Peggy Cooper Davis, Director
Peggy Cooper Davis, John S.R. Shad Professor of Lawyering and Ethics, is the director of the Experiential Learning Lab, through which she develops learning strategies for addressing interpretive, interactive, ethical, and social dimensions of legal practice. This work is an extension of her influential scholarship in the areas of constitutional theory, evidence, family law, legal process, social sciences and the law, as well as legal pedagogy. Her civil rights seminar and simulation courses in family practice reflect her commitment to engaging her students in a dynamic and adaptive process that prepares them to think critically about the human dimension of their practice and to lawyer with both skill and interpersonal savvy in their future careers.
Robert Moses, civil rights activist and movement theorist, educator and pioneer in the development of experiential pedagogy, works in collaboration with Critical Narratives in Civil Rights seminar participants.
Aderson Francois, Associate Director
The Lab's third fellow, Aderson Francois of Georgetown Law, collaborated in the development of an experiential course using narrative and cultural criticism in civil rights lawyering (Critical Narratives of Civil Rights). He also continued work on articles about narratives of and within the U.S. civil rights movement: To Make Freedom Happen, 34 Northern Illinois University Law Review 529 (2014); Borne Back Ceaselessly into the Past, 21 George Mason Law Review 313 (2014); and a book (still in progress) about experiential learning methods. His work as a fellow evolved into a permanent, ongoing role as Associate Director of the Experiential Learning Lab.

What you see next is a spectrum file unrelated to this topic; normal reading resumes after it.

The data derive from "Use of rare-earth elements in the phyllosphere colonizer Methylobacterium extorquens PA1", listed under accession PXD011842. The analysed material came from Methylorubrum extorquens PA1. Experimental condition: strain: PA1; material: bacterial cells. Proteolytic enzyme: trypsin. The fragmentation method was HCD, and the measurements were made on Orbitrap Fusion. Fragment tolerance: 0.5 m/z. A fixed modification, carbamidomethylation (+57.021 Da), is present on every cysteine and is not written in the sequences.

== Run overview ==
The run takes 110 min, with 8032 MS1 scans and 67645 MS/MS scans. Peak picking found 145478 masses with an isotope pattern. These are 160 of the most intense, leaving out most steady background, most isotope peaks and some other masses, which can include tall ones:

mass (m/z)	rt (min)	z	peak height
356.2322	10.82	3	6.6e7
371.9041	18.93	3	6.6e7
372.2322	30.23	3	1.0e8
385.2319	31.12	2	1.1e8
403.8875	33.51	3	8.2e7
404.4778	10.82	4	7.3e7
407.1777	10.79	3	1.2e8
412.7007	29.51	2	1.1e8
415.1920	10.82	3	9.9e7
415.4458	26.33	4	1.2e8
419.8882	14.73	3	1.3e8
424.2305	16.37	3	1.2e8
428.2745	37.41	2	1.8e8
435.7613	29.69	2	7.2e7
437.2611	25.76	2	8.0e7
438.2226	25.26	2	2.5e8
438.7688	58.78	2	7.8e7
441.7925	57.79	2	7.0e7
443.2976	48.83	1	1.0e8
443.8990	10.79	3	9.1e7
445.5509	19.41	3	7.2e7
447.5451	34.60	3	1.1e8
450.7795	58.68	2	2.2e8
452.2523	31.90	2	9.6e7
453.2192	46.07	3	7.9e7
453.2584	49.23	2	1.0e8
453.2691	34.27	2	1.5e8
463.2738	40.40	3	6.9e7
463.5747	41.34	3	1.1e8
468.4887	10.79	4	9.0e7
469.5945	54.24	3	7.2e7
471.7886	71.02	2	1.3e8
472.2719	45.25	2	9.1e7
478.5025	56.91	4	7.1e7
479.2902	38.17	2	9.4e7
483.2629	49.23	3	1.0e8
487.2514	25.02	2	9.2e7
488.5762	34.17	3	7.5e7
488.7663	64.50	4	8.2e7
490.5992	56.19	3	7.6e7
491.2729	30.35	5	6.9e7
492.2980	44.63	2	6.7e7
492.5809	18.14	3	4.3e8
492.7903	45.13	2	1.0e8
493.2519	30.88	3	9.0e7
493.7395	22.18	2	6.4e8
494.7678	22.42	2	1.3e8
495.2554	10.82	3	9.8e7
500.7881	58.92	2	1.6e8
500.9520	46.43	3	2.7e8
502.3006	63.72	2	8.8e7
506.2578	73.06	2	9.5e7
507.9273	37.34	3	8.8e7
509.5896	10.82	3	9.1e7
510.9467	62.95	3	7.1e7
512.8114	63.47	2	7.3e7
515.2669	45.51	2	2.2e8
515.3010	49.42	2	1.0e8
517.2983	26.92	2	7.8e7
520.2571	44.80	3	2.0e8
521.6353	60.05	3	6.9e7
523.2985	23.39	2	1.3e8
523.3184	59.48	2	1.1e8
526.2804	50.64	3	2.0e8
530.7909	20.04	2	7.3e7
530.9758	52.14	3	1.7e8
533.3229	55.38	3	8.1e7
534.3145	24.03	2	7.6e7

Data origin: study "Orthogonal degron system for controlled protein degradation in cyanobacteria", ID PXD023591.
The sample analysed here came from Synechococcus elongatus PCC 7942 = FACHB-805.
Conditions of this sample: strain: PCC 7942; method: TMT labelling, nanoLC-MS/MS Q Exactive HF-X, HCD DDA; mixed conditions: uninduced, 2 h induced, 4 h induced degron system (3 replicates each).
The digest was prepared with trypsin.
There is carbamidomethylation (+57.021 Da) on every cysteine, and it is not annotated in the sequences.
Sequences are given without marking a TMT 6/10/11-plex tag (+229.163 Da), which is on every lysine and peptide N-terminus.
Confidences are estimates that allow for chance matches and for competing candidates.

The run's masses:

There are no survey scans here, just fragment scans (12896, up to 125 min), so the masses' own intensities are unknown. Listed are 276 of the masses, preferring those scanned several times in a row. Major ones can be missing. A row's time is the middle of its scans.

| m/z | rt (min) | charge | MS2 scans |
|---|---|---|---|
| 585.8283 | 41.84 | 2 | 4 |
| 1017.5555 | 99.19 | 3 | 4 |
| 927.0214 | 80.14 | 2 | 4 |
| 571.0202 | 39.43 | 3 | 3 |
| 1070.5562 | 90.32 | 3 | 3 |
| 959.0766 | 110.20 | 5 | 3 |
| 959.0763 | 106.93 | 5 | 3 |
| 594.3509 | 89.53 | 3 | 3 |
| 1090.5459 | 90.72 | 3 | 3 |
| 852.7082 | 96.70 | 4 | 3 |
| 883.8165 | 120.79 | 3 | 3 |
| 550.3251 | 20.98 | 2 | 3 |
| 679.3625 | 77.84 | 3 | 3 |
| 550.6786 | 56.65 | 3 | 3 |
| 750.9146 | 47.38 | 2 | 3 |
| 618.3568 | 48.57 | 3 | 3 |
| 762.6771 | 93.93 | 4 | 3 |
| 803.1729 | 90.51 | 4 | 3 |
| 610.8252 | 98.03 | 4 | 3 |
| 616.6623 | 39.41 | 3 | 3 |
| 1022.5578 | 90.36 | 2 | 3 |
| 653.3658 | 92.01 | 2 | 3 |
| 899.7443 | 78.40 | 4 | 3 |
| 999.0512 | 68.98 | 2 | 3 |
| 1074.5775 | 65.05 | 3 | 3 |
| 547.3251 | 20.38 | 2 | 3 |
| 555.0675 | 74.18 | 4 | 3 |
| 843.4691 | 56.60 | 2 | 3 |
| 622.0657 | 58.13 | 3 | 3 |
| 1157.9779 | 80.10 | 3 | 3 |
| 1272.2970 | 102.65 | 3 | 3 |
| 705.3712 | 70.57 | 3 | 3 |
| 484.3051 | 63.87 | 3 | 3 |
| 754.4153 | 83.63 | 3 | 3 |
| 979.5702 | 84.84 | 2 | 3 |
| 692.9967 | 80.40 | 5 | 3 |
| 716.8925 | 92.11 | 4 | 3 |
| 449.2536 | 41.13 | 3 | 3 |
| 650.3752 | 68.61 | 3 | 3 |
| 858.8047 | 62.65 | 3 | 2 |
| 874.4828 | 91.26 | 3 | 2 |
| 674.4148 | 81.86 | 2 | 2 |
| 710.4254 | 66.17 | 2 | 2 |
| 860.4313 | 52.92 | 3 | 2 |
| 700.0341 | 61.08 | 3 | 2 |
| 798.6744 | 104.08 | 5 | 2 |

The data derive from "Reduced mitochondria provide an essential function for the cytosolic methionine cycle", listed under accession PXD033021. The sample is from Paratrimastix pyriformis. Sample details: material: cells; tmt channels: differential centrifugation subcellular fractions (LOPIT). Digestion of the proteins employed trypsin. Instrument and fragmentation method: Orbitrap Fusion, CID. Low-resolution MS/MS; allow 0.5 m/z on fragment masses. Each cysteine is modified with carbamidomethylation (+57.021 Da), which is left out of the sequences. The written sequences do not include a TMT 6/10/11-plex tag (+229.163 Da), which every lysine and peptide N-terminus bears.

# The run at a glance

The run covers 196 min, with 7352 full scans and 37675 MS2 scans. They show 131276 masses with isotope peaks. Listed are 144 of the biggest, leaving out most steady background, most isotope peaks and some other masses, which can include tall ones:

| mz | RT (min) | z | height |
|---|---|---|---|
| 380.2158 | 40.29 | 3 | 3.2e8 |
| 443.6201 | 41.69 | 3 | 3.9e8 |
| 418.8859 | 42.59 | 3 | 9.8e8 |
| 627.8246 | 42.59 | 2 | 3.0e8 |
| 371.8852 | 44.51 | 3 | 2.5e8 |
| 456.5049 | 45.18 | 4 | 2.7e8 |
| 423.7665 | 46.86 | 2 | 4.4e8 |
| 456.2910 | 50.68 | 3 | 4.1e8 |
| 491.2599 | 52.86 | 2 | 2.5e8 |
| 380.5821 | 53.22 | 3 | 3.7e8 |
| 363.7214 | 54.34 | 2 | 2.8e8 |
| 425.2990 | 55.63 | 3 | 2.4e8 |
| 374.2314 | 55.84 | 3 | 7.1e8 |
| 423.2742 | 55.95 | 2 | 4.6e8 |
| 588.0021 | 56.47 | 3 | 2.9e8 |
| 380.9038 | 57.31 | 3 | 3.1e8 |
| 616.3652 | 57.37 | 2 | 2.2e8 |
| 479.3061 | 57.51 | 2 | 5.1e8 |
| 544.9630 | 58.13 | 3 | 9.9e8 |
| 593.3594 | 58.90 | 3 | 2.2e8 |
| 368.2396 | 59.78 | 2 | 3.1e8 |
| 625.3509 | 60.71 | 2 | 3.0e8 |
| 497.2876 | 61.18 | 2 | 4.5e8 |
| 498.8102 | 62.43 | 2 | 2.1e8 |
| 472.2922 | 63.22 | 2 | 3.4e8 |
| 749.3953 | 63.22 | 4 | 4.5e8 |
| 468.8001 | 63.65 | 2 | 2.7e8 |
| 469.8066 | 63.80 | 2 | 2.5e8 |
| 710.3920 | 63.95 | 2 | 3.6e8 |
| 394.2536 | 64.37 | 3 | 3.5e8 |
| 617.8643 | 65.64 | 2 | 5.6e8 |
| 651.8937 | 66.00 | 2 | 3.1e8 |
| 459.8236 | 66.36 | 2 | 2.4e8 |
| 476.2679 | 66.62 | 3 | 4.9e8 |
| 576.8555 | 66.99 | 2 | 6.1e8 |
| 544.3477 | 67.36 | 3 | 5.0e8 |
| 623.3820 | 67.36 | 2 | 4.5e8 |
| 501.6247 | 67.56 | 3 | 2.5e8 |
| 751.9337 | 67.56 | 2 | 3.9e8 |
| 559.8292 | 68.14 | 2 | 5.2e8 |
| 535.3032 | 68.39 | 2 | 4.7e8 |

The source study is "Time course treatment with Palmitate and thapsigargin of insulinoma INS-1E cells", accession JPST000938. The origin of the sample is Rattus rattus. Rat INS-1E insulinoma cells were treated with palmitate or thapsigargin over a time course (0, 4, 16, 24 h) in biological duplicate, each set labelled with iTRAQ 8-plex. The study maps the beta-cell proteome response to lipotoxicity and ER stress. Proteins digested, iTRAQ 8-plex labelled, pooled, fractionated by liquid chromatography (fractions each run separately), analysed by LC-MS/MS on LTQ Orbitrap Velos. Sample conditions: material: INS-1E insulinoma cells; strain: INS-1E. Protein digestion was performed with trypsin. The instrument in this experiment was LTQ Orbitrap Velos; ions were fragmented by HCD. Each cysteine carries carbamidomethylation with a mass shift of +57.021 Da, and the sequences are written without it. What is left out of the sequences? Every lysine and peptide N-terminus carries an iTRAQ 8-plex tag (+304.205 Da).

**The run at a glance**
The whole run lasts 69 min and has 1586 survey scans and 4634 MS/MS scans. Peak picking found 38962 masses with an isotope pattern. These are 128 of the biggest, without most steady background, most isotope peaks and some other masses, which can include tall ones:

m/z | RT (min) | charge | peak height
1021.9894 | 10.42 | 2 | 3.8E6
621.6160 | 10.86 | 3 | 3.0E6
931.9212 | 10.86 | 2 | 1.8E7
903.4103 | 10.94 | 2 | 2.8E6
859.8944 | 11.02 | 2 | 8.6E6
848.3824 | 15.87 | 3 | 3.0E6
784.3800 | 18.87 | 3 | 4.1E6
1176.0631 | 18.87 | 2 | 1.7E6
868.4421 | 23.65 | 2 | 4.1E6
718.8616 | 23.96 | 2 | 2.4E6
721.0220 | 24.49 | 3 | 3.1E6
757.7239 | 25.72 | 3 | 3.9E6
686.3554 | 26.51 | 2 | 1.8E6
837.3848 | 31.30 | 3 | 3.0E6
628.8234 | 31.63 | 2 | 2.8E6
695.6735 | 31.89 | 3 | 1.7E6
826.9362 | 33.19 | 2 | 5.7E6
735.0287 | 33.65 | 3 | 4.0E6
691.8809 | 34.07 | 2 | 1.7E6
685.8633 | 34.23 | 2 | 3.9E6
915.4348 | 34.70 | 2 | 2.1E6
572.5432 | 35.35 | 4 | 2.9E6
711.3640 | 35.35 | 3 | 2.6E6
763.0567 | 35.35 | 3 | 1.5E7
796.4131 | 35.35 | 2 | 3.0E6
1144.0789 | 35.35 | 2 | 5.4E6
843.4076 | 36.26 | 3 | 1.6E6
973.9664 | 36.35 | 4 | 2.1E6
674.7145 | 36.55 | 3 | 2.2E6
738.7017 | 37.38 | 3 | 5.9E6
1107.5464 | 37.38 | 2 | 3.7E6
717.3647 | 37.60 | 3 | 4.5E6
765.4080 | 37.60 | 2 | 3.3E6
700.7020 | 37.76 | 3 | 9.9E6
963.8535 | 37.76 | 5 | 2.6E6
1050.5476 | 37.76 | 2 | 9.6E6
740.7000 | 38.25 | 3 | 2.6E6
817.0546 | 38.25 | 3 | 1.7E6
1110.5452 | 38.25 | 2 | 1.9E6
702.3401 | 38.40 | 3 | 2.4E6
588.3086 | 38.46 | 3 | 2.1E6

Danielle Davenport, Associate Director
In the 2014-2015 academic year, Danielle Davenport collaborated in developing and refining the simulations in Family Practice and conducted research with Professor Davis on the role of inter- and intrapersonal dynamics in simulated professional interaction. Last year, this work evolved into an article (still in progress) entitled “Beyond Microaggression and Beyond Words: A Case Study in Simulated Legal Practice.” In the current academic year, she has continued work developing the simulations for the Professional Responsibility in Family Practice course.
The Lab’s first fellow, Professor Kris Franklin of New York Law School, worked during the Fall of 2010 to complete The Lawyer's Practice, an innovative case file providing materials for students to work in role as attorneys, as they learn and master the primary skills needed for the practice of law. The file is equally suitable for first-year legal practice/legal writing classes or upper-level simulation courses focused on interviewing, counseling, negotiation or pre-trial litigation. Chapters of the text are scaffolded on students’ own work and critical reflection, permitting students to develop a confident sense of professional identity while they see the results of their efforts play out as the case develops.
In the 2015-2016 academic year, Anna Roberts, worked to develop a mixed-media course in Criminal Procedure, and to develop experiential components of an Evidence course.
During the Summer of 2014, Colin Starger worked on the development of an electronic system for mapping Supreme Court doctrine and collaborated in writing about the mapping system’s use in tracing the evolution of federalism doctrine in civil rights cases, and in experiential pedagogy.
Meredith Johnson Harbach
During the Spring of 2014, Meredith Johnson Harbach collaborated on the development of the Family Practice simulation.
The Lab’s second fellow, performer, playwright, and educator James Webb, worked during the Spring of 2011 on an article, Learning From Dramatized Outcomes, describing the uses of critical pedagogy and educational theater in legal education.